6 Reasons Private Clouds Aren't Dead Yet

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If your organization is moving to Office 365, you're facing the challenge of dealing with identity

Public cloud use is growing fast, but there are still plenty of reasons to adopt a private cloud. Product development, agility, optimization of resources, and cost containment are among them.

The Cisco Global Cloud Index says that 68% of enterprise workloads will be executed in the public cloud by the end of 2020. Another 24% will be executed in private cloud infrastructure, bringing the total for cloud computing to 92%.

So, why don't all those users of the public cloud simply become the standard and everyone else move in that direction? It's hard enough to see why the traditional data center is still hanging around at 8% of the total by the end of 2020.

Why does it need to survive at all, and why will private cloud infrastructure be hanging on then as well? Why not realize maximum gains by moving everything into the public cloud? Aren't the largest economies of scale be achieved there?

[Considering Hadoop? Read Hadoop Pros and Cons for Enterprise Users.]

Part of the answer is that even public cloud providers understand some customers have reasons to keep a portion of their compute load off multi-tenant public cloud servers. Also, some customers have large applications where any form of latency is an issue, and they want their workload to run unimpeded by others on a bare metal server.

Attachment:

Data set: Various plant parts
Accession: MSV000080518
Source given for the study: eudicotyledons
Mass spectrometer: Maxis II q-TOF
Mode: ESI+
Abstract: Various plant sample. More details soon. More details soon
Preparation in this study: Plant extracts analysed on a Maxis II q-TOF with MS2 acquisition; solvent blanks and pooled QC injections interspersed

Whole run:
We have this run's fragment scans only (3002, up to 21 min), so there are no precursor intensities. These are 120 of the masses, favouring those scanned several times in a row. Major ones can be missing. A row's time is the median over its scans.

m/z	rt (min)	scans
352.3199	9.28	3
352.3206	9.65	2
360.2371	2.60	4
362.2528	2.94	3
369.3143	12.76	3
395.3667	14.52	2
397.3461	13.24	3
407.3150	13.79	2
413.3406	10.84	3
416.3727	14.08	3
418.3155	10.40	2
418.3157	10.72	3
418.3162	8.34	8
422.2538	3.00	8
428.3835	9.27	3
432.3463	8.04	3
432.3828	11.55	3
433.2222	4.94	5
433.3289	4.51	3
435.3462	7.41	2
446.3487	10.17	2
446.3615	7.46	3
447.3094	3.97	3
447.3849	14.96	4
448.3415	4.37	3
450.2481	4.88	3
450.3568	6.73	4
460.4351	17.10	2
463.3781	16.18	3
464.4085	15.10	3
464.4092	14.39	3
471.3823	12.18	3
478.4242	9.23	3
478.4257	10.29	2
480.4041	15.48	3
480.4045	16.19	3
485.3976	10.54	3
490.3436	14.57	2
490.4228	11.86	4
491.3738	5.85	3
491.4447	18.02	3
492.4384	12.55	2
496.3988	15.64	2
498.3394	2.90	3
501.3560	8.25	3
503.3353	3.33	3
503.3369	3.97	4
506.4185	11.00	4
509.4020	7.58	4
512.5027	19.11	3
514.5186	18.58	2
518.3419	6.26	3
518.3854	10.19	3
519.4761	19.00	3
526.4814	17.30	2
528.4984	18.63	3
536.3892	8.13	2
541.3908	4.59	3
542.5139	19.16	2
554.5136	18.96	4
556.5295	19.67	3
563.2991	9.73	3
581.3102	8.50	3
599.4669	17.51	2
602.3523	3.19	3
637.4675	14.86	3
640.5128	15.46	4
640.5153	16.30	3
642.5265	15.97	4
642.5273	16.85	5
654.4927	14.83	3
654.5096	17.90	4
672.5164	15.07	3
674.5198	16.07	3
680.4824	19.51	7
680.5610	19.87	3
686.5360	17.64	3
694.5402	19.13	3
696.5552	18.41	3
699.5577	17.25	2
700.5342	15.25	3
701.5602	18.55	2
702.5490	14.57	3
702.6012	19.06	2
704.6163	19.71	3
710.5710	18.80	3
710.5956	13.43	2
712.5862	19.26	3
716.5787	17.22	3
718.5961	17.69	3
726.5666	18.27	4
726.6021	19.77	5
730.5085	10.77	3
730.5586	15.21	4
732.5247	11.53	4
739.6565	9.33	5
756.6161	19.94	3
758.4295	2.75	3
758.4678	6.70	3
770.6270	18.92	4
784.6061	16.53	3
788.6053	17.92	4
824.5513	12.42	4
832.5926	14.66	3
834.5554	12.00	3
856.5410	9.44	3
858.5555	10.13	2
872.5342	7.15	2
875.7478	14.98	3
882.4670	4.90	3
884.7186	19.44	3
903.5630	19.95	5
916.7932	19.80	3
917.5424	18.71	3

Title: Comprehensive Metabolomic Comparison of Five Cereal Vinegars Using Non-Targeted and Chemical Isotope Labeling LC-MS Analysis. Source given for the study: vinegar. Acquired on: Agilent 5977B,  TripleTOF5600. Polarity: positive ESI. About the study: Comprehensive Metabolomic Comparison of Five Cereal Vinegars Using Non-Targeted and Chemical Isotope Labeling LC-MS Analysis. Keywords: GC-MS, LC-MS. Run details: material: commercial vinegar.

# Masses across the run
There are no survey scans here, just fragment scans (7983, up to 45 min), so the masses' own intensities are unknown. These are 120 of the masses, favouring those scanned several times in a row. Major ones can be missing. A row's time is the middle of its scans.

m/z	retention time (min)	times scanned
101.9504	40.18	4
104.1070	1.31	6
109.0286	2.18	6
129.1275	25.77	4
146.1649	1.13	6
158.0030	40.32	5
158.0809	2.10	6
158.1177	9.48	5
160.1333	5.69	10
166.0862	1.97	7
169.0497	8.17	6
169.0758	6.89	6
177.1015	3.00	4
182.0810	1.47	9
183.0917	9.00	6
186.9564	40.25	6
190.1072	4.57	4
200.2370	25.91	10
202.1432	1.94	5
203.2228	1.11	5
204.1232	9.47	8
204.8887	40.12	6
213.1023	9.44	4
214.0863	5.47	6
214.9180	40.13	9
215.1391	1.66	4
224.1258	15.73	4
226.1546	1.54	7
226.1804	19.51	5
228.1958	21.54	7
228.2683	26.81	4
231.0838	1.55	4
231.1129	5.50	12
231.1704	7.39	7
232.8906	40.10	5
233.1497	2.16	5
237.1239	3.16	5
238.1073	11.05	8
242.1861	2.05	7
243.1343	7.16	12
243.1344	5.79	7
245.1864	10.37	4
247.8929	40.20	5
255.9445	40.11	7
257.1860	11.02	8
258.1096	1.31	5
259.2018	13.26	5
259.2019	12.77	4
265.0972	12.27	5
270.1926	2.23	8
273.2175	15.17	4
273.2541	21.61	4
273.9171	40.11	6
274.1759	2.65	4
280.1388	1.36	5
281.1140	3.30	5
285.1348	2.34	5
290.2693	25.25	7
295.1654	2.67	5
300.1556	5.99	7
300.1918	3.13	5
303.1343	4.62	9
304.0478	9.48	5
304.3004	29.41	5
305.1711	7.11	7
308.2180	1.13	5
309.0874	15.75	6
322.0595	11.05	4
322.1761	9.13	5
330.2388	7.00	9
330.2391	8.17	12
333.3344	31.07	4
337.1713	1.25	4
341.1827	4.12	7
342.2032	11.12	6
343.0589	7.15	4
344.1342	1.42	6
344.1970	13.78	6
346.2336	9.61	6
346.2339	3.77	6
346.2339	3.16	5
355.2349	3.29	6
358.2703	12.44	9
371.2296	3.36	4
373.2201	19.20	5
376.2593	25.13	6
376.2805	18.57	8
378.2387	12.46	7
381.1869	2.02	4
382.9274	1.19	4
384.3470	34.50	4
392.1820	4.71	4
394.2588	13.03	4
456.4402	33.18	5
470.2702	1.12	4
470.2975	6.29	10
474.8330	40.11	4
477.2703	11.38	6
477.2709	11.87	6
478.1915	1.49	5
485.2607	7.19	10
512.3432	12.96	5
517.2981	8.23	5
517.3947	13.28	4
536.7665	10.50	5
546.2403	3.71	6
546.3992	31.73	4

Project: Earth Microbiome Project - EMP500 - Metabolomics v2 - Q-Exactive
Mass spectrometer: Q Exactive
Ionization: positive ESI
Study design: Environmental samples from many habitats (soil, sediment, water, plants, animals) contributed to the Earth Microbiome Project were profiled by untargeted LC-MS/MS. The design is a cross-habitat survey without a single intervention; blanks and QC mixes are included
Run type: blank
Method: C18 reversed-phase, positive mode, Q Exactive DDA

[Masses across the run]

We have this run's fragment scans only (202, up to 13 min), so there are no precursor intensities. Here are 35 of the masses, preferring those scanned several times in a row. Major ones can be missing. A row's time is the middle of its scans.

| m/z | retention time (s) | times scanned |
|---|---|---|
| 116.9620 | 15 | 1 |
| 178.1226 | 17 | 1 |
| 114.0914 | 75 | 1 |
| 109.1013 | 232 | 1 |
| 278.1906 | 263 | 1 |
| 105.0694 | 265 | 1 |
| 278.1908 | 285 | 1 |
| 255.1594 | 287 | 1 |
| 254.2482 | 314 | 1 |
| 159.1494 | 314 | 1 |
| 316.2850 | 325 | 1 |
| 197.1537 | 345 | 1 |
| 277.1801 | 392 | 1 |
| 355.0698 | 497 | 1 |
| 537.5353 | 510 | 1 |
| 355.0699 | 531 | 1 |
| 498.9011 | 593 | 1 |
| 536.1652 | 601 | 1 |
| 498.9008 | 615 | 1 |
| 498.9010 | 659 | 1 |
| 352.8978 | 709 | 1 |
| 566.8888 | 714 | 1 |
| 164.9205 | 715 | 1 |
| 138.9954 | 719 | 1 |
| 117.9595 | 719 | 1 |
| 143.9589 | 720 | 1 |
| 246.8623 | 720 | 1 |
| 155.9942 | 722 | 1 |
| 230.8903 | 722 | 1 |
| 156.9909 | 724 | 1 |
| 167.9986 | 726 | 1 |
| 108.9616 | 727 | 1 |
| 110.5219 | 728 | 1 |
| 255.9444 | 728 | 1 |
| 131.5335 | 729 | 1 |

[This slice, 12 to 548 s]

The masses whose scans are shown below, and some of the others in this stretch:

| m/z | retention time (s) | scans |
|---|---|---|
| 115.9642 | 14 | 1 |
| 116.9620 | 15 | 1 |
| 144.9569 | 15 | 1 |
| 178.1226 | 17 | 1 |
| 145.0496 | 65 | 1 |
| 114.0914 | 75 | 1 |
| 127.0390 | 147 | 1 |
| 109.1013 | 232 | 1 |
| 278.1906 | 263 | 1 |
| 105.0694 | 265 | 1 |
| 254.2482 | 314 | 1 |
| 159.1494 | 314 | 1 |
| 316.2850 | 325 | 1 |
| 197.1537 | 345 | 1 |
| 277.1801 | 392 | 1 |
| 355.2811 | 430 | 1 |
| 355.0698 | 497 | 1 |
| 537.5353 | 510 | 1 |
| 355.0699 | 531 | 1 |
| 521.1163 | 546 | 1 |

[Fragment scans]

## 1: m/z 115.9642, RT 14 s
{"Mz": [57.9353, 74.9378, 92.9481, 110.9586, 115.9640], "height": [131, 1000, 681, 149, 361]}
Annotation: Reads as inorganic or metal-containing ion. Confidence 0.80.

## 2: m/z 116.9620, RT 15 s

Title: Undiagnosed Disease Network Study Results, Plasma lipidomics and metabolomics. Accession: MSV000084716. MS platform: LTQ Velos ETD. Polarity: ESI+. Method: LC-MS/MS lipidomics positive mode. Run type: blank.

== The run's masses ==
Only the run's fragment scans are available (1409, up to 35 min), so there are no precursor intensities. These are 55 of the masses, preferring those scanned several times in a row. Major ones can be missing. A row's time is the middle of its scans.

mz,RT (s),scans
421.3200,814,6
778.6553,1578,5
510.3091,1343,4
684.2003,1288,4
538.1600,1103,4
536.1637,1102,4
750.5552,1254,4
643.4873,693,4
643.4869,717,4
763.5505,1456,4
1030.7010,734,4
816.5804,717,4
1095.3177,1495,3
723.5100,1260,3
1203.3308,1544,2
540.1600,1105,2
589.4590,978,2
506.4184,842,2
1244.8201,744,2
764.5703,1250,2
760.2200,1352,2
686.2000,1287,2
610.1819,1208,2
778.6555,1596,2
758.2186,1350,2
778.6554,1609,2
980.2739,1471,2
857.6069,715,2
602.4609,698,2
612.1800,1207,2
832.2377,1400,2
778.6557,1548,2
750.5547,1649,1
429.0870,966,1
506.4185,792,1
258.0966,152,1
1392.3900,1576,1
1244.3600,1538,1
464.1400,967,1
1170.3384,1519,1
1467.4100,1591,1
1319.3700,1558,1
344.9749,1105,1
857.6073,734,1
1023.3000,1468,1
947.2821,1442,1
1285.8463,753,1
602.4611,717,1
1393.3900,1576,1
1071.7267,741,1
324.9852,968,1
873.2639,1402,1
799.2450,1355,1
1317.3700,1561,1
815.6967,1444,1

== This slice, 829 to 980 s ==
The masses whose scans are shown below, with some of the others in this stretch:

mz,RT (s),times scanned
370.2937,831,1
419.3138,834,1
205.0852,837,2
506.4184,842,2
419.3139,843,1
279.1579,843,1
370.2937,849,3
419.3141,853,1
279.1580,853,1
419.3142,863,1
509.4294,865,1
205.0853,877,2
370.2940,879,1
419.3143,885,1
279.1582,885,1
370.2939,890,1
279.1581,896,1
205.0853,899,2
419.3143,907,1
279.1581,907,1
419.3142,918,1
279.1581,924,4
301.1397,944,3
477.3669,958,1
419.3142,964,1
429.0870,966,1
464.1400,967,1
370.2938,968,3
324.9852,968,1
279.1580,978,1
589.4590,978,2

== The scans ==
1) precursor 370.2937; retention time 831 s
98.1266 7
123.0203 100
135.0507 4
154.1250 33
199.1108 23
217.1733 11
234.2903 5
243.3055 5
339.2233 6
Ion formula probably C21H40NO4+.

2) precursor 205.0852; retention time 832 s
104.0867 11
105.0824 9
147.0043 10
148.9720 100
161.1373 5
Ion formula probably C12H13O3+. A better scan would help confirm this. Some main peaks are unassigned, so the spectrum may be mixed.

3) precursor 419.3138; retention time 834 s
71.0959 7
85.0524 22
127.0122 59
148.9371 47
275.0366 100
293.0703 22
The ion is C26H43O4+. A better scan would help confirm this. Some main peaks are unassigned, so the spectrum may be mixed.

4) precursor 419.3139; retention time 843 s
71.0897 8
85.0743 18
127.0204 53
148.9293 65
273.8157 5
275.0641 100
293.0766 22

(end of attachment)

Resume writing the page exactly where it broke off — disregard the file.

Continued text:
As a result, service providers offer the option of private cloud servers, accessible only through a virtual private network or over a private line.

But there are other reasons private clouds are necessary or desirable, which we'll explore in the following pages. The private cloud isn't necessarily a laggard, a dinosaur waiting for its day of extinction, post legacy data centers. In many cases, it's a more specialized beast, designed to fulfill specific purposes that can't be easily met in the public cloud.

If a task is mission-critical to the company, the resources devoted to it are frequently of a higher order, needing bigger servers, top-of-rack switches, and more instrumented monitoring than offered by the general purpose public cloud.

Remember, service provider AWS is building a cloud for the CIA, rather than putting the CIA in the public cloud.

The CIA needs a private cloud. Here's a look at why you may too. 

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